Rutland Herald Spotlights SecurShred

February 23 , 2004 in SecurShred in the News

With identity theft costing consumers billions of dollars each year, one company in Vermont is helping businesses safely destroy the financial, health, and personnel records of their customers, patients and employees.

On-Site SecurShred is a 4-year-old South Burlington firm that bills itself as the only certified company in the state that provides on-site destruction of both paper and electronic documents.

According to the company’s David Van Mullen, On-Site SecurShred supplies its customers with locked containers for discarding documents with the documents destroyed on a scheduled basis at the customer’s location using specially-equipped shredding trucks.

Van Mullen said each truck is equipped with a video camera to document that the material has been destroyed. A certificate of destruction is then issued to the client and the shredded material is hauled away to be recycled.

In addition to paper documents, SecurShred is also capable of destroying computer disks, compact discs, film, and video cassettes.

Van Mullen said SecurShred’s clients are statewide and include health care agencies, banks, stock brokers, insurance agencies, car dealers, manufacturers, and state and federal government agencies, including the Department of Homeland Security and the Immigration and Naturalization Service.

One client, General Dynamics, has 20 to 30 locked document containers scattered throughout its Burlington facility, Van Mullen said. Containers come in 300-, 250- and 85-pound capacities.

He said all the company’s employees go through a thorough background check and the company itself is the only one in Vermont certified by the National Association of Information Destruction.

“It’s something that you find throughout most of the major cities in the United States and Canada, but in Vermont there wasn’t anything like it,” said Van Mullen, the company’s vice president of sales and marketing.

While a document destruction company may be unique in Vermont, it’s a growing business and coincides with the increase in identity thefts.

According to the Federal Trade Commission, nearly 10 million people were victims of identity left in the past fiscal year, losing nearly $53 billion to the thieves.

Founded by Burlington-area businessmen Eric Flegenheimer and Ken Miller, SecurShred and similar companies received a boost with the passage of two federal laws.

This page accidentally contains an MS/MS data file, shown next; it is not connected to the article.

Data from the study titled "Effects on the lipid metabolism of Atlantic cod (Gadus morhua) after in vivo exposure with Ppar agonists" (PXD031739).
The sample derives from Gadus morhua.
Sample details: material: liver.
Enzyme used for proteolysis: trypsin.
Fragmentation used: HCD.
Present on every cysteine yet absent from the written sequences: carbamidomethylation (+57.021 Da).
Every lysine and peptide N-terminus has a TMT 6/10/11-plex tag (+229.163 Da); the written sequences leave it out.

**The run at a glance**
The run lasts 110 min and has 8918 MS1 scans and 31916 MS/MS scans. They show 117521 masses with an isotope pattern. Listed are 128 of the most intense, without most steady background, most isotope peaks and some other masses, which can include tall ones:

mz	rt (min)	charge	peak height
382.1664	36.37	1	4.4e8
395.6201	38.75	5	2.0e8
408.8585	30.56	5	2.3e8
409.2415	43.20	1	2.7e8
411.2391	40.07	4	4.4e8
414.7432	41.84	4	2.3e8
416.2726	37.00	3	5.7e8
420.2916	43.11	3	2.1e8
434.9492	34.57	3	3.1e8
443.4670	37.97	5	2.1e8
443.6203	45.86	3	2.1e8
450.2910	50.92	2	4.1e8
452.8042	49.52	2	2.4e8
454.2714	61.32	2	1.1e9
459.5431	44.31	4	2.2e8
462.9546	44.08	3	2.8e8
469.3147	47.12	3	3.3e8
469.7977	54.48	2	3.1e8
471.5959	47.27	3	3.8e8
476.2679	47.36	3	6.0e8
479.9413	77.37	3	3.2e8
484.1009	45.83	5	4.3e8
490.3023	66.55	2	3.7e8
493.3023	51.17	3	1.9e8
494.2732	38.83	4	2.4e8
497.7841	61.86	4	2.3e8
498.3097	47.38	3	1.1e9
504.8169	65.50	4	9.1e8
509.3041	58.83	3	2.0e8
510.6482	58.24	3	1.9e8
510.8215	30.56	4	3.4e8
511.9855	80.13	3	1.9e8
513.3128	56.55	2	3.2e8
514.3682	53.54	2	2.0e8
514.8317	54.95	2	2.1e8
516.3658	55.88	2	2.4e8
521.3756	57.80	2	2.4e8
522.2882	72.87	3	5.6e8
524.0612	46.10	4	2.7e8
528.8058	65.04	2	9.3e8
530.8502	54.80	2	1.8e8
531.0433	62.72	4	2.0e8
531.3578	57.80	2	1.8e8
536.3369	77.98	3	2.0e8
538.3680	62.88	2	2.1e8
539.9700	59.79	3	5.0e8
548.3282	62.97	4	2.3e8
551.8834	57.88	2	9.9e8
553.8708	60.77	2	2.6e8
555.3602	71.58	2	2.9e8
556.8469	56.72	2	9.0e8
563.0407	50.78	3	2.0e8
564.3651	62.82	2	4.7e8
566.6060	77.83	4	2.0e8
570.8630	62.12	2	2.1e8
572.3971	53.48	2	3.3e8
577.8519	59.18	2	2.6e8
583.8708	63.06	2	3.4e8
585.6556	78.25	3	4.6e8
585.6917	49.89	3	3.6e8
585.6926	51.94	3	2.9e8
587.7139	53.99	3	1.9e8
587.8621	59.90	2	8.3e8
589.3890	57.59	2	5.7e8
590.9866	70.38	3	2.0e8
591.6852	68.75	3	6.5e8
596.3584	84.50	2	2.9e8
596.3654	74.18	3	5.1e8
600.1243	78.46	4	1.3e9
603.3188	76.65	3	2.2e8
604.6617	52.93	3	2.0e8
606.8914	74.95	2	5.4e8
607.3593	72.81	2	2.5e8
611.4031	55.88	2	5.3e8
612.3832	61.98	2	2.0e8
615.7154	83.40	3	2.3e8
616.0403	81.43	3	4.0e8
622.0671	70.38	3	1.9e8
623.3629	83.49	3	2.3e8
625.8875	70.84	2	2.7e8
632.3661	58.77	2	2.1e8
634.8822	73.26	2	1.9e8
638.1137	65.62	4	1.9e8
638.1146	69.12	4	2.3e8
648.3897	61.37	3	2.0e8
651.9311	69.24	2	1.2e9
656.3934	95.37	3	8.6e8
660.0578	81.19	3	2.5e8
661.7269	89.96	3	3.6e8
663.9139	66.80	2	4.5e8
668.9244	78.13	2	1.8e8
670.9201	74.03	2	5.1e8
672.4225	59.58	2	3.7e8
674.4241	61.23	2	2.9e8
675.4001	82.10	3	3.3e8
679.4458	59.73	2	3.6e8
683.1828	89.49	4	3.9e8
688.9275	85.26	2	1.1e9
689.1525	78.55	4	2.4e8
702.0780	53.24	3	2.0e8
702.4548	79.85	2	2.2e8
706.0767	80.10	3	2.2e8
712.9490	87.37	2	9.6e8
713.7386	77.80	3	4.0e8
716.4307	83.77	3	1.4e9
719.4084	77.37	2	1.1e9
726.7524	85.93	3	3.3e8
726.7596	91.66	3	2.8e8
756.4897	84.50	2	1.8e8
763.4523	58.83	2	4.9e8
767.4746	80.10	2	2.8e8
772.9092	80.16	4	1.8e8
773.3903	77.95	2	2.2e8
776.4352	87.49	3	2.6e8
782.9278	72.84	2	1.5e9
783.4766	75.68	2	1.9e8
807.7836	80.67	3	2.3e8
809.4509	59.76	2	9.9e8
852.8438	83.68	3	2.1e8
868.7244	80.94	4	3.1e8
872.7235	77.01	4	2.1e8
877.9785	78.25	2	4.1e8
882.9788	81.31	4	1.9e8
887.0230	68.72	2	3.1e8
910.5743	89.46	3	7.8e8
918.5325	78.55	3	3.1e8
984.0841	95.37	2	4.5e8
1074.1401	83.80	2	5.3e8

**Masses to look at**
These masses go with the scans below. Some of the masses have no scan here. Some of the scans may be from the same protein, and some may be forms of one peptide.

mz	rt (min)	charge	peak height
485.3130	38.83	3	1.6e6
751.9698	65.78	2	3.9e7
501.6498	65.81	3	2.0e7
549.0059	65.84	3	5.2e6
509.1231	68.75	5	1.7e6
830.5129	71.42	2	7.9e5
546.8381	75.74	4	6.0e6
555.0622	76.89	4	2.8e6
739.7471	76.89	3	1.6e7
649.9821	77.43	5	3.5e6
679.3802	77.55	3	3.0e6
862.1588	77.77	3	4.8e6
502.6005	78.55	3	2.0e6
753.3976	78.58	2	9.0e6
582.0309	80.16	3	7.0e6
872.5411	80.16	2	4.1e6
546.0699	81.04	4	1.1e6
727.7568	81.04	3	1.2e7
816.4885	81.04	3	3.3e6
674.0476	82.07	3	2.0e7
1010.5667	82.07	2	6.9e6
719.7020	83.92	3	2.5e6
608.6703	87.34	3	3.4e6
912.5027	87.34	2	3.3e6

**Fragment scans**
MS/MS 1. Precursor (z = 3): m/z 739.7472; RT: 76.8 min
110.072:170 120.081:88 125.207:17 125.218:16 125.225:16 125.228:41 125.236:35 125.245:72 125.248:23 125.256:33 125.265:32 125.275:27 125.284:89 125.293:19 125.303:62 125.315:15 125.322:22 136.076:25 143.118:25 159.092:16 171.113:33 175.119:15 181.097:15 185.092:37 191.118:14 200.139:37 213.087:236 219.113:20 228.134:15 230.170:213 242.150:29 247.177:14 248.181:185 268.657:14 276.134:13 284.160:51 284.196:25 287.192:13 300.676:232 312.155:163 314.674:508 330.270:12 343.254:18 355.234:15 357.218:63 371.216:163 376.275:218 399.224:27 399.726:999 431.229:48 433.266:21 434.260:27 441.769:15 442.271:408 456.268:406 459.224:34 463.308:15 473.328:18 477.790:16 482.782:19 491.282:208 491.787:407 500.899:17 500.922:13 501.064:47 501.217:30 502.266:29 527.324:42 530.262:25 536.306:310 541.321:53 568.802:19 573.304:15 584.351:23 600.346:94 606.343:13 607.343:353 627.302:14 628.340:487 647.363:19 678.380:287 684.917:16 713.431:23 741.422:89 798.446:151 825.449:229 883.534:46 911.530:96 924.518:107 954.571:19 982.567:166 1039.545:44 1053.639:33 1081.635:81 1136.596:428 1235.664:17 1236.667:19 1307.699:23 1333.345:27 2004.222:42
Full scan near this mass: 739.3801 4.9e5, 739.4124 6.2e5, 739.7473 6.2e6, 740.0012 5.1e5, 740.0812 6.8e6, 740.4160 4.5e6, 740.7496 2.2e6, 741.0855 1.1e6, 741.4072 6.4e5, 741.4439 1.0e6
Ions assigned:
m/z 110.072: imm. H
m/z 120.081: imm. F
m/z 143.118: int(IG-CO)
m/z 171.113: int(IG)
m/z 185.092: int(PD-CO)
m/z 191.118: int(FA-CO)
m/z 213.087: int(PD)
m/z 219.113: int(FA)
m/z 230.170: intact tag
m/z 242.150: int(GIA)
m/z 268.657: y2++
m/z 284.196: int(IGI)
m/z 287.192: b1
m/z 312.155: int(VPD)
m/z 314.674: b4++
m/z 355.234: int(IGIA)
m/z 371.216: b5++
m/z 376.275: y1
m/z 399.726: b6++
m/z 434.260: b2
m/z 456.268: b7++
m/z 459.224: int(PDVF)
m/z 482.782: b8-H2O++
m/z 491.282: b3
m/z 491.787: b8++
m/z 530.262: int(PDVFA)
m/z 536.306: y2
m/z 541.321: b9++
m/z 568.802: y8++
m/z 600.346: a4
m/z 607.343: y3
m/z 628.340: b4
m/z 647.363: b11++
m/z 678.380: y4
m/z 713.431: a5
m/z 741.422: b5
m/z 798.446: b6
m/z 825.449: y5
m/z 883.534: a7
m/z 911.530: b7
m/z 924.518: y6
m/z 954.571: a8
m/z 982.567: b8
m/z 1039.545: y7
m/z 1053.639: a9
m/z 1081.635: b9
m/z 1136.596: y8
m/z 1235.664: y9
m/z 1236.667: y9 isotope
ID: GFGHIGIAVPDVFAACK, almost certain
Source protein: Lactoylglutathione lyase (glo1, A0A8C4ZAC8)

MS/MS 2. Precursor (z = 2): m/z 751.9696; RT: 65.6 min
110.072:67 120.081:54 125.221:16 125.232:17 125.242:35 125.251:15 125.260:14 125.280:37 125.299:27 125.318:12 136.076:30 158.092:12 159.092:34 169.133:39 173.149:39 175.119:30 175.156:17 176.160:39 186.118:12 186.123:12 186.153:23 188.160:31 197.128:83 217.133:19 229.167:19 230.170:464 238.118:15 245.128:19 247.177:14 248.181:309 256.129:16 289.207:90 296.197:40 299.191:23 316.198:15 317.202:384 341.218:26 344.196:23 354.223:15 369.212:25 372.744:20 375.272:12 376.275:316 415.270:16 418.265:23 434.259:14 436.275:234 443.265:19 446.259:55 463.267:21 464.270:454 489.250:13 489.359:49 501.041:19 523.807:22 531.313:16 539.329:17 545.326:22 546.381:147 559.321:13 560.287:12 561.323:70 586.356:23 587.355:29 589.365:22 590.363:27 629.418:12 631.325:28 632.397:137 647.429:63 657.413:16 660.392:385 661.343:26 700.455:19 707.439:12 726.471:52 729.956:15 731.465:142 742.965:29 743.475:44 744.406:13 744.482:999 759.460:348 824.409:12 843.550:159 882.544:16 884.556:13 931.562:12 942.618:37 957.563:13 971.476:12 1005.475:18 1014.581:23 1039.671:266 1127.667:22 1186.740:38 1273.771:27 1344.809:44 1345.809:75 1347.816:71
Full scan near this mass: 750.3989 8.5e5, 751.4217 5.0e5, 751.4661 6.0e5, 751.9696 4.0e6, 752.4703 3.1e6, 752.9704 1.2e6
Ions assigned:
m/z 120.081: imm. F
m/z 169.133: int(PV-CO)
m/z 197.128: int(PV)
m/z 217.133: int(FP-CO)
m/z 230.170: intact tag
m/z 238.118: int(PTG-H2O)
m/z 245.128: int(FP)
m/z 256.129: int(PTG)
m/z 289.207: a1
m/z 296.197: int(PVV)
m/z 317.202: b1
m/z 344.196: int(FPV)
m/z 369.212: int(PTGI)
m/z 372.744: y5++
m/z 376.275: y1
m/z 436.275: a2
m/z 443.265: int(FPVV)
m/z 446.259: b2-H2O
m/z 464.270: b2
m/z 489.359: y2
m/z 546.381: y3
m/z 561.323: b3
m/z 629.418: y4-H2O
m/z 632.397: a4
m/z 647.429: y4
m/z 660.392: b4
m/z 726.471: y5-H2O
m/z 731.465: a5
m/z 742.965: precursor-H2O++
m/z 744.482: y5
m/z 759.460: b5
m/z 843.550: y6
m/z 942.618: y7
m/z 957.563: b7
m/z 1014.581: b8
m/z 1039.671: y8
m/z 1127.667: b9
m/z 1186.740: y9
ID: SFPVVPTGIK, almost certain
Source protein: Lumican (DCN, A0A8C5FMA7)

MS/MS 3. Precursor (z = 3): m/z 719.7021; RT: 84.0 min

The Health Insurance Portability and Accountability Act (HIPAA) and the Gramm-Leach-Bliley Act both mandated proper disposal of client records. The former covers medical records while the latter covers financial records.

“People are accountable for that information and they have to make sure it’s either securely stored or securely destroyed,” Van Mullen said.

Closer to home, Van Mullen pointed out that Vermont is one of only a few states that doesn’t have an identity theft law.

One state bill (S.174), introduced this year by Sen. John Campbell, D-Windsor, would mandate that all businesses properly dispose of customer records that contain personal information, such as credit card information and Social Security numbers.

Another Vermont bill (H.327) that deals strictly with identity theft passed the House last year _and is now waiting action by the Senate.

Although Van Mullen declined to discuss SecurShred’s charges, a company brochure boasts that it’s more cost-effective for companies to contract the work.

SecurShred says in its brochure that its on-site service will save a company at least 25 percent when compared to having an employee do the work.

For example, if it takes a $12-an-hour employee 20 minutes a day to shred four pounds of documents, that amounts to $84 a month, according to the brochure.

The same volume done by SecurShred would cost $49 a month, saving more than 40 percent.

One business that has found the service useful is the Rutland Area Visiting Nurse Association and Hospice. RAVNAH spokeswoman Laura Driscoll said SecurShred was hired last year to comply with HIPAA privacy rules for patient-related information.

In RAVNAH’s case, Driscoll said duplicate patient forms are destroyed when no longer needed. Previously, RAVNAH destroyed its own records, but Driscoll said it made more sense and was more cost-efficient to hire out the work.